Picking up the pieces at Toronto after horror loss to Cavs a tall order. Here's why
The Raptors are a victim of their own success. The recharged offense, the prolific plays of their stars, the franchise-record 59 wins and the No. 1 seed created an expectation of Toronto at least making the Eastern Conference Finals. AP

CHICAGO - After winning 59 regular season games and claiming the No. 1 seed in the Eastern Conference, the Toronto Raptors looked like a rose ready to burst in full bloom and make a postseason run for the ages.

But against LeBron James and friends, who were installed by Las Vegas odds makers a minus 160 underdogs, the Raptors decayed right before our eyes. What took months to build took only the fourth quarter of Game One to undo. 

It was a miserable 12-minute stretch in which Toronto surrendered an 11-point lead and missed their last 12 shots in regulation. They never recovered from the mental trauma of losing a Game One where they led wire-to-wire for 48 minutes before getting KO'd in overtime.

After such catastrophic failure in just Round Two of the playoffs, heads are expected to roll and none bigger than head coach Dwane Casey.

"The evaluation period is ongoing but, according to sources, the Raptors are leaning towards making a coaching change," Josh Lewenberg of TSN Canada wrote. Kevin O'Connor of The Ringer chimed in with a report that said "NBA executives anticipate Dwane Casey firing."

For my money, I think coach Casey, 61, will get the ax.

Is it fair? 

No. Because his record was superlative - four division titles in five years and three seasons of 50-plus wins. 

So is firing coach Casey unfair?

No. Because sports is about "what have you done for me lately" and his lately was just horrible. Casey has a $6 million a year salary and he was provided with a lethal roster led by a pair of All Stars. When discussing a serious topic, I hate deriving wisdom from a guy in a costume but Spider Man was right, "with great power comes great responsibility."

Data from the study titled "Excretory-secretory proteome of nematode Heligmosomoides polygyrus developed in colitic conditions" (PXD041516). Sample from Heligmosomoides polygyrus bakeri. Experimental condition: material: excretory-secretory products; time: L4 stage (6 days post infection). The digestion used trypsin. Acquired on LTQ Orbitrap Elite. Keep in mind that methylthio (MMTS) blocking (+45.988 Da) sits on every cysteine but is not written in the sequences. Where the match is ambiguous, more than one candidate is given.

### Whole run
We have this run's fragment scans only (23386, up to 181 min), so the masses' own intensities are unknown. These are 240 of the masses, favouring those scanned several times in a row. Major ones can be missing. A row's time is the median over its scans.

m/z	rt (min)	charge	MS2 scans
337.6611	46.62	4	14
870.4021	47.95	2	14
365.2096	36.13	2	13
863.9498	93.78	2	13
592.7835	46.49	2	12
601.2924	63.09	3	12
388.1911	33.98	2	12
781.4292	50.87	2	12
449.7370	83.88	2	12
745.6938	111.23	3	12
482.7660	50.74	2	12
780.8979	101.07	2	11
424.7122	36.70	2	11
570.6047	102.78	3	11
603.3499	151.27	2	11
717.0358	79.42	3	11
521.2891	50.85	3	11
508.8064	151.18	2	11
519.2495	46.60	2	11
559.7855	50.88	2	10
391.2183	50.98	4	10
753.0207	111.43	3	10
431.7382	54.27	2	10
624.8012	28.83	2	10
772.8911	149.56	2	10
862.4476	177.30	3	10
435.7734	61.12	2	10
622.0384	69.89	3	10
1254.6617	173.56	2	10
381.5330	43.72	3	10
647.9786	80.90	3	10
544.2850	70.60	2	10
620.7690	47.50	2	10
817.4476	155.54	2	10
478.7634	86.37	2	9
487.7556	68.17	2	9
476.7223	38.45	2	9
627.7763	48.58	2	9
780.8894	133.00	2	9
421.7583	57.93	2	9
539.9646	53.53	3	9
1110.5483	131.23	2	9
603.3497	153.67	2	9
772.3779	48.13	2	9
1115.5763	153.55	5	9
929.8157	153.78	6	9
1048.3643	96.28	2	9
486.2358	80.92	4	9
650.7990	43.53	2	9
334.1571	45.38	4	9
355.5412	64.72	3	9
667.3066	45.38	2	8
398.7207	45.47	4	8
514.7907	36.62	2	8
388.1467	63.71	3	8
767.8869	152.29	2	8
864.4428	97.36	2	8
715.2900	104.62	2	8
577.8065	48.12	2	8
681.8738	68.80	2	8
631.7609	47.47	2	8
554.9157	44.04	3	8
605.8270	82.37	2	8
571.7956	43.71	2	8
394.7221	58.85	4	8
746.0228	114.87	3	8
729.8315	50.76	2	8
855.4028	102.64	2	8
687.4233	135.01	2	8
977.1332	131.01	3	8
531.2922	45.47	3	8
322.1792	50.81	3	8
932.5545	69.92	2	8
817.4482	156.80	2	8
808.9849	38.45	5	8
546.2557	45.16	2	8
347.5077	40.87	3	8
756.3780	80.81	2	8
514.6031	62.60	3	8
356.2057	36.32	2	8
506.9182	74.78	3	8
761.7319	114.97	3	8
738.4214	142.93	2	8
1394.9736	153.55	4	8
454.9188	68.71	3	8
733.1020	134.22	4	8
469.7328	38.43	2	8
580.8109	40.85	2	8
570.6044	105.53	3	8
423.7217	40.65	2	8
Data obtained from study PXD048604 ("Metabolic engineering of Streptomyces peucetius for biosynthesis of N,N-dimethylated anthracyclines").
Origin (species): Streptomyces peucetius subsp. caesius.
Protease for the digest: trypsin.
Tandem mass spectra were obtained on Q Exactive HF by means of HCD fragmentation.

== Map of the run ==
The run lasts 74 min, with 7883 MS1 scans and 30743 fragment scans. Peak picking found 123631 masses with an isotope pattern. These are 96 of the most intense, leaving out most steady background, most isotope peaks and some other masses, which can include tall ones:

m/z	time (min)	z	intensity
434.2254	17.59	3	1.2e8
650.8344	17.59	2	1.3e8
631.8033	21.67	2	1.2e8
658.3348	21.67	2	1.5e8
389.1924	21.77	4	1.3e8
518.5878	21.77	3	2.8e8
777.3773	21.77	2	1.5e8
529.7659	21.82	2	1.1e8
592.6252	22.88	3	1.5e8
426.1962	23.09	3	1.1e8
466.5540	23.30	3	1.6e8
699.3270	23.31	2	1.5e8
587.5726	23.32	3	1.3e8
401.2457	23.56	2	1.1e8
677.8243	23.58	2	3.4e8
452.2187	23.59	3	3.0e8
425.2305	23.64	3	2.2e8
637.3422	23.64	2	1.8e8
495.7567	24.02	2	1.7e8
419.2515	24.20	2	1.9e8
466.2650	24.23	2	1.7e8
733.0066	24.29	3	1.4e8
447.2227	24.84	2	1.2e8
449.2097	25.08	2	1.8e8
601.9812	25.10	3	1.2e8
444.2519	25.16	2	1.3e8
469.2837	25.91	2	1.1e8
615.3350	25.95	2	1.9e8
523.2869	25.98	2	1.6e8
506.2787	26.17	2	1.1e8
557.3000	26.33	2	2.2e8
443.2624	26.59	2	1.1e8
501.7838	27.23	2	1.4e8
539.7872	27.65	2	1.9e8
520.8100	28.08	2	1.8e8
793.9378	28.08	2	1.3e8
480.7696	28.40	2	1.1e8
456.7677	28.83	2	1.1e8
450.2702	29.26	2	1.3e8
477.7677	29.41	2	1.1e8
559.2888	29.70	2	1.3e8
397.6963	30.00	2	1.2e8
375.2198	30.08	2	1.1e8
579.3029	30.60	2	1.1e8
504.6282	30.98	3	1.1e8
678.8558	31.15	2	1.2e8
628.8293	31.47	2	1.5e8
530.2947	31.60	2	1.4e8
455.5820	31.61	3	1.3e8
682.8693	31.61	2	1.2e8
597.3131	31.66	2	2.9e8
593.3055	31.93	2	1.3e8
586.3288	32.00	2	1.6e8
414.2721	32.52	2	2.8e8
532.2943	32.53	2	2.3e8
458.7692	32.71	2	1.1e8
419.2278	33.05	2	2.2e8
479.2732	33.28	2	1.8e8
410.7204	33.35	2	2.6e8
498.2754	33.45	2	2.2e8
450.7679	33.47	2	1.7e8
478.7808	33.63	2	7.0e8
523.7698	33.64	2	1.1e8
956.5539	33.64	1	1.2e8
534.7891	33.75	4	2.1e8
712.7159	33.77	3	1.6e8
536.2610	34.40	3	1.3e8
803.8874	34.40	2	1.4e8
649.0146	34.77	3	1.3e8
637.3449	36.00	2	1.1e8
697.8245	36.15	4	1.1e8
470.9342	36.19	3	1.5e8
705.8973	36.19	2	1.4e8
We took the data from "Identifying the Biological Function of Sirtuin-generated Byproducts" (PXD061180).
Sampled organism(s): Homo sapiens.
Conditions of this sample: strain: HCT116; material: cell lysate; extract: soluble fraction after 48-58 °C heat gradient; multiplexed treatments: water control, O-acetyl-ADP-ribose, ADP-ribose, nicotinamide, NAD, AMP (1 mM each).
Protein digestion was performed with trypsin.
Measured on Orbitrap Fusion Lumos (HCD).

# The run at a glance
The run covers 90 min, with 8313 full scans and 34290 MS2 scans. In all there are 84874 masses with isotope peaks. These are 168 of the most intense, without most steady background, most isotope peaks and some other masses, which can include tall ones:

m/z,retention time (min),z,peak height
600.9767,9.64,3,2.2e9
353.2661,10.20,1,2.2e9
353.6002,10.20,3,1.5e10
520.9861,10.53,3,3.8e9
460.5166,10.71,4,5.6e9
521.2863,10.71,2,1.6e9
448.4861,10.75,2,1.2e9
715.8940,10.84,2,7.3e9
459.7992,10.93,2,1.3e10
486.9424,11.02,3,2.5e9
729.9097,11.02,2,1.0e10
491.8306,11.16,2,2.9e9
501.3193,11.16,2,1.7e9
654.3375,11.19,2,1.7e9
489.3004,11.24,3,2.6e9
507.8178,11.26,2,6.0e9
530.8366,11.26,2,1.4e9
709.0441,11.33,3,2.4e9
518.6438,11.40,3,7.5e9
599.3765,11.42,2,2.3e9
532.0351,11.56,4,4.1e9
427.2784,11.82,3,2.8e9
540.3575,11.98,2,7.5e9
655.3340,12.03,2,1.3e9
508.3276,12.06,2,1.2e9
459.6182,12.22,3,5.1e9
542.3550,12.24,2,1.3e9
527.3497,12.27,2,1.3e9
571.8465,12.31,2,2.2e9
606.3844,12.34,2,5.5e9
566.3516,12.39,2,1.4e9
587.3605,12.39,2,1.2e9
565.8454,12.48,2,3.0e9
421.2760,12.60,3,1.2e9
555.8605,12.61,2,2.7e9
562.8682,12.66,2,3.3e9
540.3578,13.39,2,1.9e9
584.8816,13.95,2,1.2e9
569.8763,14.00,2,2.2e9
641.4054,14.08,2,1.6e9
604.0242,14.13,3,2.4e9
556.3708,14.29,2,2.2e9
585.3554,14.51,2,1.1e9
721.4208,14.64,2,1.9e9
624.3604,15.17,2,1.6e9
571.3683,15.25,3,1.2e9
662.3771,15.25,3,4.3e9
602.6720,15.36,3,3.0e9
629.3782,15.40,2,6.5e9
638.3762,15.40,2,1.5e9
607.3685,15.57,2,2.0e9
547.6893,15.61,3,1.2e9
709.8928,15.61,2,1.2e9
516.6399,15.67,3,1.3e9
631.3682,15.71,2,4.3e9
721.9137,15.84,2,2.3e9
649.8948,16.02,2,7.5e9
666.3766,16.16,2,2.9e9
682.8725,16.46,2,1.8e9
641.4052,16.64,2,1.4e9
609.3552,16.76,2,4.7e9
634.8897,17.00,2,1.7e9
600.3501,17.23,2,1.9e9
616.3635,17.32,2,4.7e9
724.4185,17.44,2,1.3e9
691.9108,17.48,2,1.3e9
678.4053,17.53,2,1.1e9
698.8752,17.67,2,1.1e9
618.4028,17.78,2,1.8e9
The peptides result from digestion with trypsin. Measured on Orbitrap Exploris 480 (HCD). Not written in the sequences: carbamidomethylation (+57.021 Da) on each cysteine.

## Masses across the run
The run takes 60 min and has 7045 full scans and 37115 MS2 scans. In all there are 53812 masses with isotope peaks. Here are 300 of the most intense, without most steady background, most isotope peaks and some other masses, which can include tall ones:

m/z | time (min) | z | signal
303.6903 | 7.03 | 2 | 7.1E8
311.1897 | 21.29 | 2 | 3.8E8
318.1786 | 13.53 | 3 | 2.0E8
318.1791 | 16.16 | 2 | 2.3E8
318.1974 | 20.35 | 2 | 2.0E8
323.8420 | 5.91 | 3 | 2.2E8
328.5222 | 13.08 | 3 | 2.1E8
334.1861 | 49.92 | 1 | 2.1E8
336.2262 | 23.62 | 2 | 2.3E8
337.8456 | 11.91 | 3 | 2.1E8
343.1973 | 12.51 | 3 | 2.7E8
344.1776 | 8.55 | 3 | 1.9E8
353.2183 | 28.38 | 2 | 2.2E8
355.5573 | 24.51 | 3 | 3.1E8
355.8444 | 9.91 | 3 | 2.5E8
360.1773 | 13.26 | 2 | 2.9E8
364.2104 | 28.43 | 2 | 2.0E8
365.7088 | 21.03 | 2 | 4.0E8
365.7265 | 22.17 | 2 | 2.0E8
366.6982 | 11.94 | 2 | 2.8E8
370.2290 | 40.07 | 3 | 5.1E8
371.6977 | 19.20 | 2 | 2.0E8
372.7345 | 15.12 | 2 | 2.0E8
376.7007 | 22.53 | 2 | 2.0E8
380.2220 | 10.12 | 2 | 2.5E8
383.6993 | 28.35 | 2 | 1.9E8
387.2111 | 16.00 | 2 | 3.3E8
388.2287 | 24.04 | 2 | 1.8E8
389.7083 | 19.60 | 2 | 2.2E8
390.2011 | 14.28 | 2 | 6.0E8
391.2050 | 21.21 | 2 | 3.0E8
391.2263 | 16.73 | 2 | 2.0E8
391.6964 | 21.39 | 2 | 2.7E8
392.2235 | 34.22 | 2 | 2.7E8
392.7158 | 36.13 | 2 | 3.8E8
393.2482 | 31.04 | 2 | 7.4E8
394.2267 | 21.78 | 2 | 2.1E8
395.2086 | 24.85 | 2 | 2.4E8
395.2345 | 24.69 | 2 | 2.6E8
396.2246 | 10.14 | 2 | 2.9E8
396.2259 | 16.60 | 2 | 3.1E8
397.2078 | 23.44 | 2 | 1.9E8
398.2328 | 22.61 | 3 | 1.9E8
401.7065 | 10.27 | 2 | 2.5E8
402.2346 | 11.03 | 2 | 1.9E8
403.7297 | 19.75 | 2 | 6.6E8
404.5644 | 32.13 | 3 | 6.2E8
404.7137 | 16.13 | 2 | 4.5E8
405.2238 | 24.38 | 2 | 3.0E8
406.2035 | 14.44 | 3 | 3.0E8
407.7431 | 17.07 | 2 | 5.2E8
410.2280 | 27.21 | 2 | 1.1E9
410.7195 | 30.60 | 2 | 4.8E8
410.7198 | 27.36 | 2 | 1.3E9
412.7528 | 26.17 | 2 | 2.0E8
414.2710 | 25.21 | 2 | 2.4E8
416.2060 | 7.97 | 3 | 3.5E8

Also, the Raptors lost 10 straight playoffs games to Cleveland. Maybe they do need a new voice, a new direction. 


Ironically, Casey is a victim of his own success. The recharged offense, the prolific plays of his stars, the franchise-record 59 wins and the No. 1 seed created an expectation of Toronto at least making the Eastern Conference Finals.

MORE OF THE SAME. Firing Casey is easy. All Toronto needs to do is swallow the final year of Casey's contract and issue a press release saying both parties had a "conscious uncoupling," to borrow a line from Gwyneth Paltorw's divorce depiction.

The more challenging task, however, is realigning the troops. And here's why: Toronto's top three players have a combined salary of $192.4 million, which is nearly impossible to trade. 

Per Yahoo Sports, DeMar DeRozan is owed $83.2 million for three years. He's really good, nice guy, too. But for that price, I don't know.

Kyle Lowry will make $64.3 million in the next two years, but he's 32 and he vanished in the Cavs' series-clinching Game Four win, scoring a meager five points.

Serge Ibaka has two years and $44.9 million left on his deal. He is only 28 but his best years in Oklahoma City seem to be a distant, fading memory.

Toronto can package some of its young turks - OG Anunoby, Fred Van Fleet and Paskal Siakam - for an established talent. Question is, would that, plus Lowry and DeRozan, be enough to top the East where the Sixers and Celtics are emerging powerhouses?

SOMETHING BURNING UNDER THE HOOD. There are mortal sins in every job.

A doctor can't misdiagnose a patient. A lawyer can't perjure himself. A writer can't plagiarize. In the NBA, a player cannot defy a coach.

Apparently, Rodney Hood did not get the memo.

Up 110-80 with 7:38 left in Cavs' Game Four rout over the Raptors, Hood was asked to check in. He declined, saying, "I'm good. I'm fine. Play the other guys," ESPN reported.


Having lost his starting job because of poor play, a pouting Hood thought that garbage time was beneath him. And though the Cavs thought it wasn't a big deal and won't reprimand the defiant act, I think they only did so to quickly kill the story and not make it a distraction moving forward.

For Hood, who is 25 and an impending free agent, this wasn't a good move. It's a stain that will stay with him throughout the rest of his playing days in the NBA, assuming there are even any left.  

Yes, Latrell Sprewell found employment after choking coach P.J. Carlesimo in 1997. But Sprewell was an All-Star caliber player who averaged 18.3 points per game. Hood is a fringe NBAer, who was dismissed in Utah and benched in Cleveland.

Scottie Pippen said it best on The Jump, "If you're playing like garbage, you need garbage time."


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